2022 has been an excellent year for movies. There’s been a treasure trove of brilliant horror films, experimental animated films, and mind-blowing visual feasts. There was so much to choose from this year that composing a top 10 list was difficult. Sure, there were some for-sure films I had already saddled at the top, but filling out the rest was a real challenge. And so, after sorting through hundreds of films, here are the ten best of 2022.

10. Turning Red

Turning Red (Disney)

Pixar’s best film of the year is far more than just the groundbreaking movie that addresses periods. While forgoing most of that allegory, the entire premise of the teenager Mei becoming a giant red panda is as heartfelt as it is fun. I really loved the absurd anime style being more distinct than other CGI movies and the energetic humor coursing throughout this early 2000s fantasy adventure. In other words, it’s the best kind of Pixar film and the type I hope they keep making more of in the future.

9. Armageddon Time

Armageddon Time (Focus Features)

A Jewish growing up in New York in 1980 learns about the world’s harsh realities. Racism, antisemitism, class divide, and corruption all assault this plucky kid trying to figure out his life. There are a lot of angering and heartbreaking moments in this picture, but also a lot of hope. It’s so satisfying listening to Anthony Hopkins as the chipper grandpa who is well aware of racists and tells his grandson that people like that can go fuck themselves. I adore this movie.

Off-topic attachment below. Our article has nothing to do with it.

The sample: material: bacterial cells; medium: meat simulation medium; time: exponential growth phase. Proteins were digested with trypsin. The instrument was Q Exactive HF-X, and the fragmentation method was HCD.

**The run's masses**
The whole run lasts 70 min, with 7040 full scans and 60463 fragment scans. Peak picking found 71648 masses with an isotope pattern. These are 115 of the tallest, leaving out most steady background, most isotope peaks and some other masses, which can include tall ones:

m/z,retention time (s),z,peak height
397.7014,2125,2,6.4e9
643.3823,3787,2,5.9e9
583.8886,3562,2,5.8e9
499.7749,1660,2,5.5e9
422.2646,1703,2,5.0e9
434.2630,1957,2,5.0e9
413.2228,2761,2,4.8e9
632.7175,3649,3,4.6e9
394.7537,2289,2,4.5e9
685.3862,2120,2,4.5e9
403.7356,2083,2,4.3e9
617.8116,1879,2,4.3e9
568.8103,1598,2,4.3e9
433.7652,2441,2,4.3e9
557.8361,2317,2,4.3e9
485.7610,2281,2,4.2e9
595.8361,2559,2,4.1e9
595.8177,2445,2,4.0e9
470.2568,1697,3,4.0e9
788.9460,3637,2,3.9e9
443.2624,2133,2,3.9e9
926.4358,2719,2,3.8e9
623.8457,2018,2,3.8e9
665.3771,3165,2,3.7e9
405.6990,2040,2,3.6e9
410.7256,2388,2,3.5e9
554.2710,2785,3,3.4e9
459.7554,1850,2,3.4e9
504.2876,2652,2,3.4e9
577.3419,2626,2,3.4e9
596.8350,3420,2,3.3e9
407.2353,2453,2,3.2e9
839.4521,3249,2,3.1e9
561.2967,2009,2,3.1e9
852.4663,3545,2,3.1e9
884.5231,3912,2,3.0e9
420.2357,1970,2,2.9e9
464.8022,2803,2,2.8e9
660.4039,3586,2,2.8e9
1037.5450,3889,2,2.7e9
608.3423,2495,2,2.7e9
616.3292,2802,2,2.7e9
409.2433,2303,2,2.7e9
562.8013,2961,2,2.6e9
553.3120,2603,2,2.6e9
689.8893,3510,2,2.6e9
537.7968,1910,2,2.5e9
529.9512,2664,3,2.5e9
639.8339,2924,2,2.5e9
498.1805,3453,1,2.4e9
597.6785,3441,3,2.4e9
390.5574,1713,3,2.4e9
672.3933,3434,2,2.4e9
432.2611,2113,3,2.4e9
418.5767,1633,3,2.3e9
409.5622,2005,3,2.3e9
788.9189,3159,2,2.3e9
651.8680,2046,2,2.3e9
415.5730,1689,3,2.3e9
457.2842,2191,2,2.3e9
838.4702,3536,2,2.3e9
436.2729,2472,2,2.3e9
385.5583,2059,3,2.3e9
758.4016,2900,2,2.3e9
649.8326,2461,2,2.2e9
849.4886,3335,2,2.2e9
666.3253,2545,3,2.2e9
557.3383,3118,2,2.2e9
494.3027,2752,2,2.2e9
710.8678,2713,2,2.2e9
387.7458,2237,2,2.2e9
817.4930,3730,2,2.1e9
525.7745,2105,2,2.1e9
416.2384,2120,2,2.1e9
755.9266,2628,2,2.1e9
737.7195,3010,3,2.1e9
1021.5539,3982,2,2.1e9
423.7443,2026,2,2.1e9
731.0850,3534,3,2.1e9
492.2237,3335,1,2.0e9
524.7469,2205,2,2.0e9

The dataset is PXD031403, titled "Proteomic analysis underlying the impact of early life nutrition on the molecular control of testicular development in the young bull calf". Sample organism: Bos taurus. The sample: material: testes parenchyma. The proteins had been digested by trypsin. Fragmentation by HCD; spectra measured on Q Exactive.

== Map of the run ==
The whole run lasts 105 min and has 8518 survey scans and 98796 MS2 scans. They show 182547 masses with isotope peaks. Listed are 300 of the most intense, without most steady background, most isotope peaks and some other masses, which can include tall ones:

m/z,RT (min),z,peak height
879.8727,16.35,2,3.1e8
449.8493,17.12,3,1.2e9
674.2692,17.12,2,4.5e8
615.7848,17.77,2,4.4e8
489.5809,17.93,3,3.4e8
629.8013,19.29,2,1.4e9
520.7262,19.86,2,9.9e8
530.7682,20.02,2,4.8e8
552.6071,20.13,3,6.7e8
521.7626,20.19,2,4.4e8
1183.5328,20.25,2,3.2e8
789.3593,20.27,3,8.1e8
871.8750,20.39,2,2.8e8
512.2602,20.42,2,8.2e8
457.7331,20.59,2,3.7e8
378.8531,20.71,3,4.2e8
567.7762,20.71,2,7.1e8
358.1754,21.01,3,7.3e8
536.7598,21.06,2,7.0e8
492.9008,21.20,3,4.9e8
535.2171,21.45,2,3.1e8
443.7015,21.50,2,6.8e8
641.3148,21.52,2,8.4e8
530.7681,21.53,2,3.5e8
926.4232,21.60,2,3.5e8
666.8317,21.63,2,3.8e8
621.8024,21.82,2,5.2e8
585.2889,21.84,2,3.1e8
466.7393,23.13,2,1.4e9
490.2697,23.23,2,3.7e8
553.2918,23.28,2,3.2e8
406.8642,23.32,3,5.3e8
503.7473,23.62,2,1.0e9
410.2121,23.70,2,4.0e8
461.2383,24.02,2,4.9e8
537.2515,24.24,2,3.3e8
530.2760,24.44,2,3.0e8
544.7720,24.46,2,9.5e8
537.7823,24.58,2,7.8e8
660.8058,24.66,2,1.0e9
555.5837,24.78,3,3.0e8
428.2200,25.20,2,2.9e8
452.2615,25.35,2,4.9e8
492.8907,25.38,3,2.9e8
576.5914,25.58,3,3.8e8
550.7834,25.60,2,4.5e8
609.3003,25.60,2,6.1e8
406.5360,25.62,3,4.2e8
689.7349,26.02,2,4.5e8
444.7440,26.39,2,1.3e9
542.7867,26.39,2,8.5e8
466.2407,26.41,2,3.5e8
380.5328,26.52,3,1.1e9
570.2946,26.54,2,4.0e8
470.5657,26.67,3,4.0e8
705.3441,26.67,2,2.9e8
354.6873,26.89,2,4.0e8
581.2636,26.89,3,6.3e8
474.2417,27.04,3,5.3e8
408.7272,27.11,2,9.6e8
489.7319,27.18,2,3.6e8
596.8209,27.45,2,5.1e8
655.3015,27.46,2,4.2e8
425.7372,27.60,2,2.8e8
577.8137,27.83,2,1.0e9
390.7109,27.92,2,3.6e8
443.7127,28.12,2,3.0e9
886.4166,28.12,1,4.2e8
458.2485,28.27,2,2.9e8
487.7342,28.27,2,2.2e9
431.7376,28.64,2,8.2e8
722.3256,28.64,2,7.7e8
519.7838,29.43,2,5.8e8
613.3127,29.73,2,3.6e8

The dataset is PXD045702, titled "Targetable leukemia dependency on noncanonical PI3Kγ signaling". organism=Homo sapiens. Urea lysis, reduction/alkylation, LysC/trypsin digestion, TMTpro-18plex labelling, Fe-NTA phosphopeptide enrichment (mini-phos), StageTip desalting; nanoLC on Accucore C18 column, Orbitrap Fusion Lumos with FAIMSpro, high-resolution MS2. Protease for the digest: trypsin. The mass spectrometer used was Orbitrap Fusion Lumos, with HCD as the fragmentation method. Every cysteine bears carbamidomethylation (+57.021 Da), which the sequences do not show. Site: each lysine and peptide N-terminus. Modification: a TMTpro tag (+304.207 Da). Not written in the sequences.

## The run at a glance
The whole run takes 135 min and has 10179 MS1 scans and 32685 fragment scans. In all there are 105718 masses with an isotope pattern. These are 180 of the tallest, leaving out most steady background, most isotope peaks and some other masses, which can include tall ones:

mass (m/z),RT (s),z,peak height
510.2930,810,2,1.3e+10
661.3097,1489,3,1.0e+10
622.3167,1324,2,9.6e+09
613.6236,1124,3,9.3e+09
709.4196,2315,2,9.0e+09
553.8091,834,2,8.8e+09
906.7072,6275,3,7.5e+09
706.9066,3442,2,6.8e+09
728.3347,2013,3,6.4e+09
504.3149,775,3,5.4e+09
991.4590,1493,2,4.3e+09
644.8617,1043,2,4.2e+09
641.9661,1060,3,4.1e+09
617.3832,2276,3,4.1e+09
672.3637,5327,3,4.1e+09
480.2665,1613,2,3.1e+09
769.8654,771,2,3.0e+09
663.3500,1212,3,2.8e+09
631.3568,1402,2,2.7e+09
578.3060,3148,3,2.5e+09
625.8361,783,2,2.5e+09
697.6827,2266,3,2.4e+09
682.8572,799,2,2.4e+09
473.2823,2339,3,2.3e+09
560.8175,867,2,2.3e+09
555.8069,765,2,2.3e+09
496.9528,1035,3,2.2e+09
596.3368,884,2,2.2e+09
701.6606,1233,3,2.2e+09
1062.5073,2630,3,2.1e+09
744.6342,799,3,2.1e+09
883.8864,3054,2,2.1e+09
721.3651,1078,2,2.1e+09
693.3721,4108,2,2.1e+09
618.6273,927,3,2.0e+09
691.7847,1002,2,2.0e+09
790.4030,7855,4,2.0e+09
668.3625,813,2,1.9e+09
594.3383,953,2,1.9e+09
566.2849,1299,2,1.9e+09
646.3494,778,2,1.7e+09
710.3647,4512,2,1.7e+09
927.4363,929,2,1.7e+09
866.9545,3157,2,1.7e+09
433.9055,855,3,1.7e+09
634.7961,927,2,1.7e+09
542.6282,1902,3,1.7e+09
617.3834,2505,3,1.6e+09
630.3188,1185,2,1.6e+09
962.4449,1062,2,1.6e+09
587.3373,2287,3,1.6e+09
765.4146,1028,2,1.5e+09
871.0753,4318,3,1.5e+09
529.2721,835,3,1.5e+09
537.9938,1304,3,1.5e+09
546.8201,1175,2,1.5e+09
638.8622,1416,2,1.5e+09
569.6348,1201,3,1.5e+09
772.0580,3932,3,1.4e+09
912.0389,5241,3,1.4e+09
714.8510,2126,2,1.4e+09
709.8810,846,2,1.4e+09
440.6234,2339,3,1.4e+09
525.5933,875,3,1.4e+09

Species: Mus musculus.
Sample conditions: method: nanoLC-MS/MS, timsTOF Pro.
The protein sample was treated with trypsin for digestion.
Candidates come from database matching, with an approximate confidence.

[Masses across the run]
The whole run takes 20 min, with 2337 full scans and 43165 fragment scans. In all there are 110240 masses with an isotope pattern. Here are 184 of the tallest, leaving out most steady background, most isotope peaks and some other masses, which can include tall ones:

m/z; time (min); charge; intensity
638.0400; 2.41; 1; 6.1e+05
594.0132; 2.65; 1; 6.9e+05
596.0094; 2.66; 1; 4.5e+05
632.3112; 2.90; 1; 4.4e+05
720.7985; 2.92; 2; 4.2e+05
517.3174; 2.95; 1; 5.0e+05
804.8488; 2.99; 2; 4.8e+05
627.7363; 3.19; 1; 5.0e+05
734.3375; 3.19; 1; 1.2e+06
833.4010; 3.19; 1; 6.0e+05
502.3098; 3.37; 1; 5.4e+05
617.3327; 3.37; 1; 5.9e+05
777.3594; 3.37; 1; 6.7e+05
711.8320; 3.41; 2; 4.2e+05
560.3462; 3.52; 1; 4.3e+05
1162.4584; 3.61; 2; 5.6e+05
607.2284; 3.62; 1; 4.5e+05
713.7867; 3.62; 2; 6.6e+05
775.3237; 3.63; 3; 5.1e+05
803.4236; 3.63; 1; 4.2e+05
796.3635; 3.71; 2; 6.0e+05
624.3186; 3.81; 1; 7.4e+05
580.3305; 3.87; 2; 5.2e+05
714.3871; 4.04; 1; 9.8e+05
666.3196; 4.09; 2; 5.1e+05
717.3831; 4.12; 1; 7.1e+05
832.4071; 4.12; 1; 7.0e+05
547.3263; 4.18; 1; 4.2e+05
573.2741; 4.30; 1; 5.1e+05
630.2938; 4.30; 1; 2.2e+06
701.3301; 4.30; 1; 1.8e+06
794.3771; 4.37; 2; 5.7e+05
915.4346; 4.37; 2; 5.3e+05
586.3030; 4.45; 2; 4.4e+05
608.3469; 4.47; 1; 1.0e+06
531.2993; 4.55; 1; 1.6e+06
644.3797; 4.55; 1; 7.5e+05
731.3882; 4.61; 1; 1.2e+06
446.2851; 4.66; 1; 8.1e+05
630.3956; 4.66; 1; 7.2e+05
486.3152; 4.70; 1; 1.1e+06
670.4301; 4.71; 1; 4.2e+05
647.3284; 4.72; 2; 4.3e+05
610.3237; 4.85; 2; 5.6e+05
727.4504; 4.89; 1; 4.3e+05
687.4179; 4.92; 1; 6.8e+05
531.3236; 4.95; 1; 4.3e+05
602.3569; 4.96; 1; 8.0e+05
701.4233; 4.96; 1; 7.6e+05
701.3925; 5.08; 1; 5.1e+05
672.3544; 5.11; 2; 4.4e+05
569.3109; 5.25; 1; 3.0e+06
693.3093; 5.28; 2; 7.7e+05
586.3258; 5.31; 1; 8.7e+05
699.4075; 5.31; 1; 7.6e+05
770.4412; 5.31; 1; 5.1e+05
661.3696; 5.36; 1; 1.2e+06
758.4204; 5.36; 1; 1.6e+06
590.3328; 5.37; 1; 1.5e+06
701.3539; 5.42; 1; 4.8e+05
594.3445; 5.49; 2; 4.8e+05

8. Aftersun

Aftersun (A24)

The general premise of Aftersun is a father slowly learning to let go of his daughter as she grows up throughout a vacation. But it’s way more than that, functioning on a cerebral and emotional level of coming to terms with fleeting moments. Posed partially through a camera, there’s a profoundly heartbreaking contemplation on how limited time we have with people who will eventually change. It’s a film that wants to hang onto these small moments of joy and only let go with bitter grace. The last shot of the father walking off into the next stage of his life is one of the most perfect endings to this slow and somber drama.

7. Nope

Nope (Universal)

Jordan Peele is 3 for 3 when it comes to horror movies. Nope turns the camera around on the audience with a UFO story that is anything but predictable. OJ and Em try to save their horse ranch from an alien in the sky that is difficult to track. In addition to being a contemplation on taming nature and being bound by an audience, there are some grand and gorgeous shots in this film that merges sci-fi, horror, and Westerns. It also has one of the most nightmare-inducing scary shots of any film I saw last year. You know which one I’m talking about, the one inside the alien where all the people are getting…yeah, it’s terrifying. Terrifyingly brilliant.

6. Decision to Leave

Decision to Leave (CJ Entertainment)

Park Chan-wook already has a robust filmography, and you can add Decision to Leave to that list of his top films. This detective thriller follows an insomniac detective and his relationship with a suspect that enters into dangerously romantic territory. This twisty plot of murder cases and secret love is excellent, but the highlights are the eye-popping shots that are creatively staged. Everything from the shifting focus of the interrogation room to the off-putting perspective of the corpses is so good. The final scene on a beach as the tide comes in is as beautiful to look at it is somber for the realization of a relationship coming to a bitter end.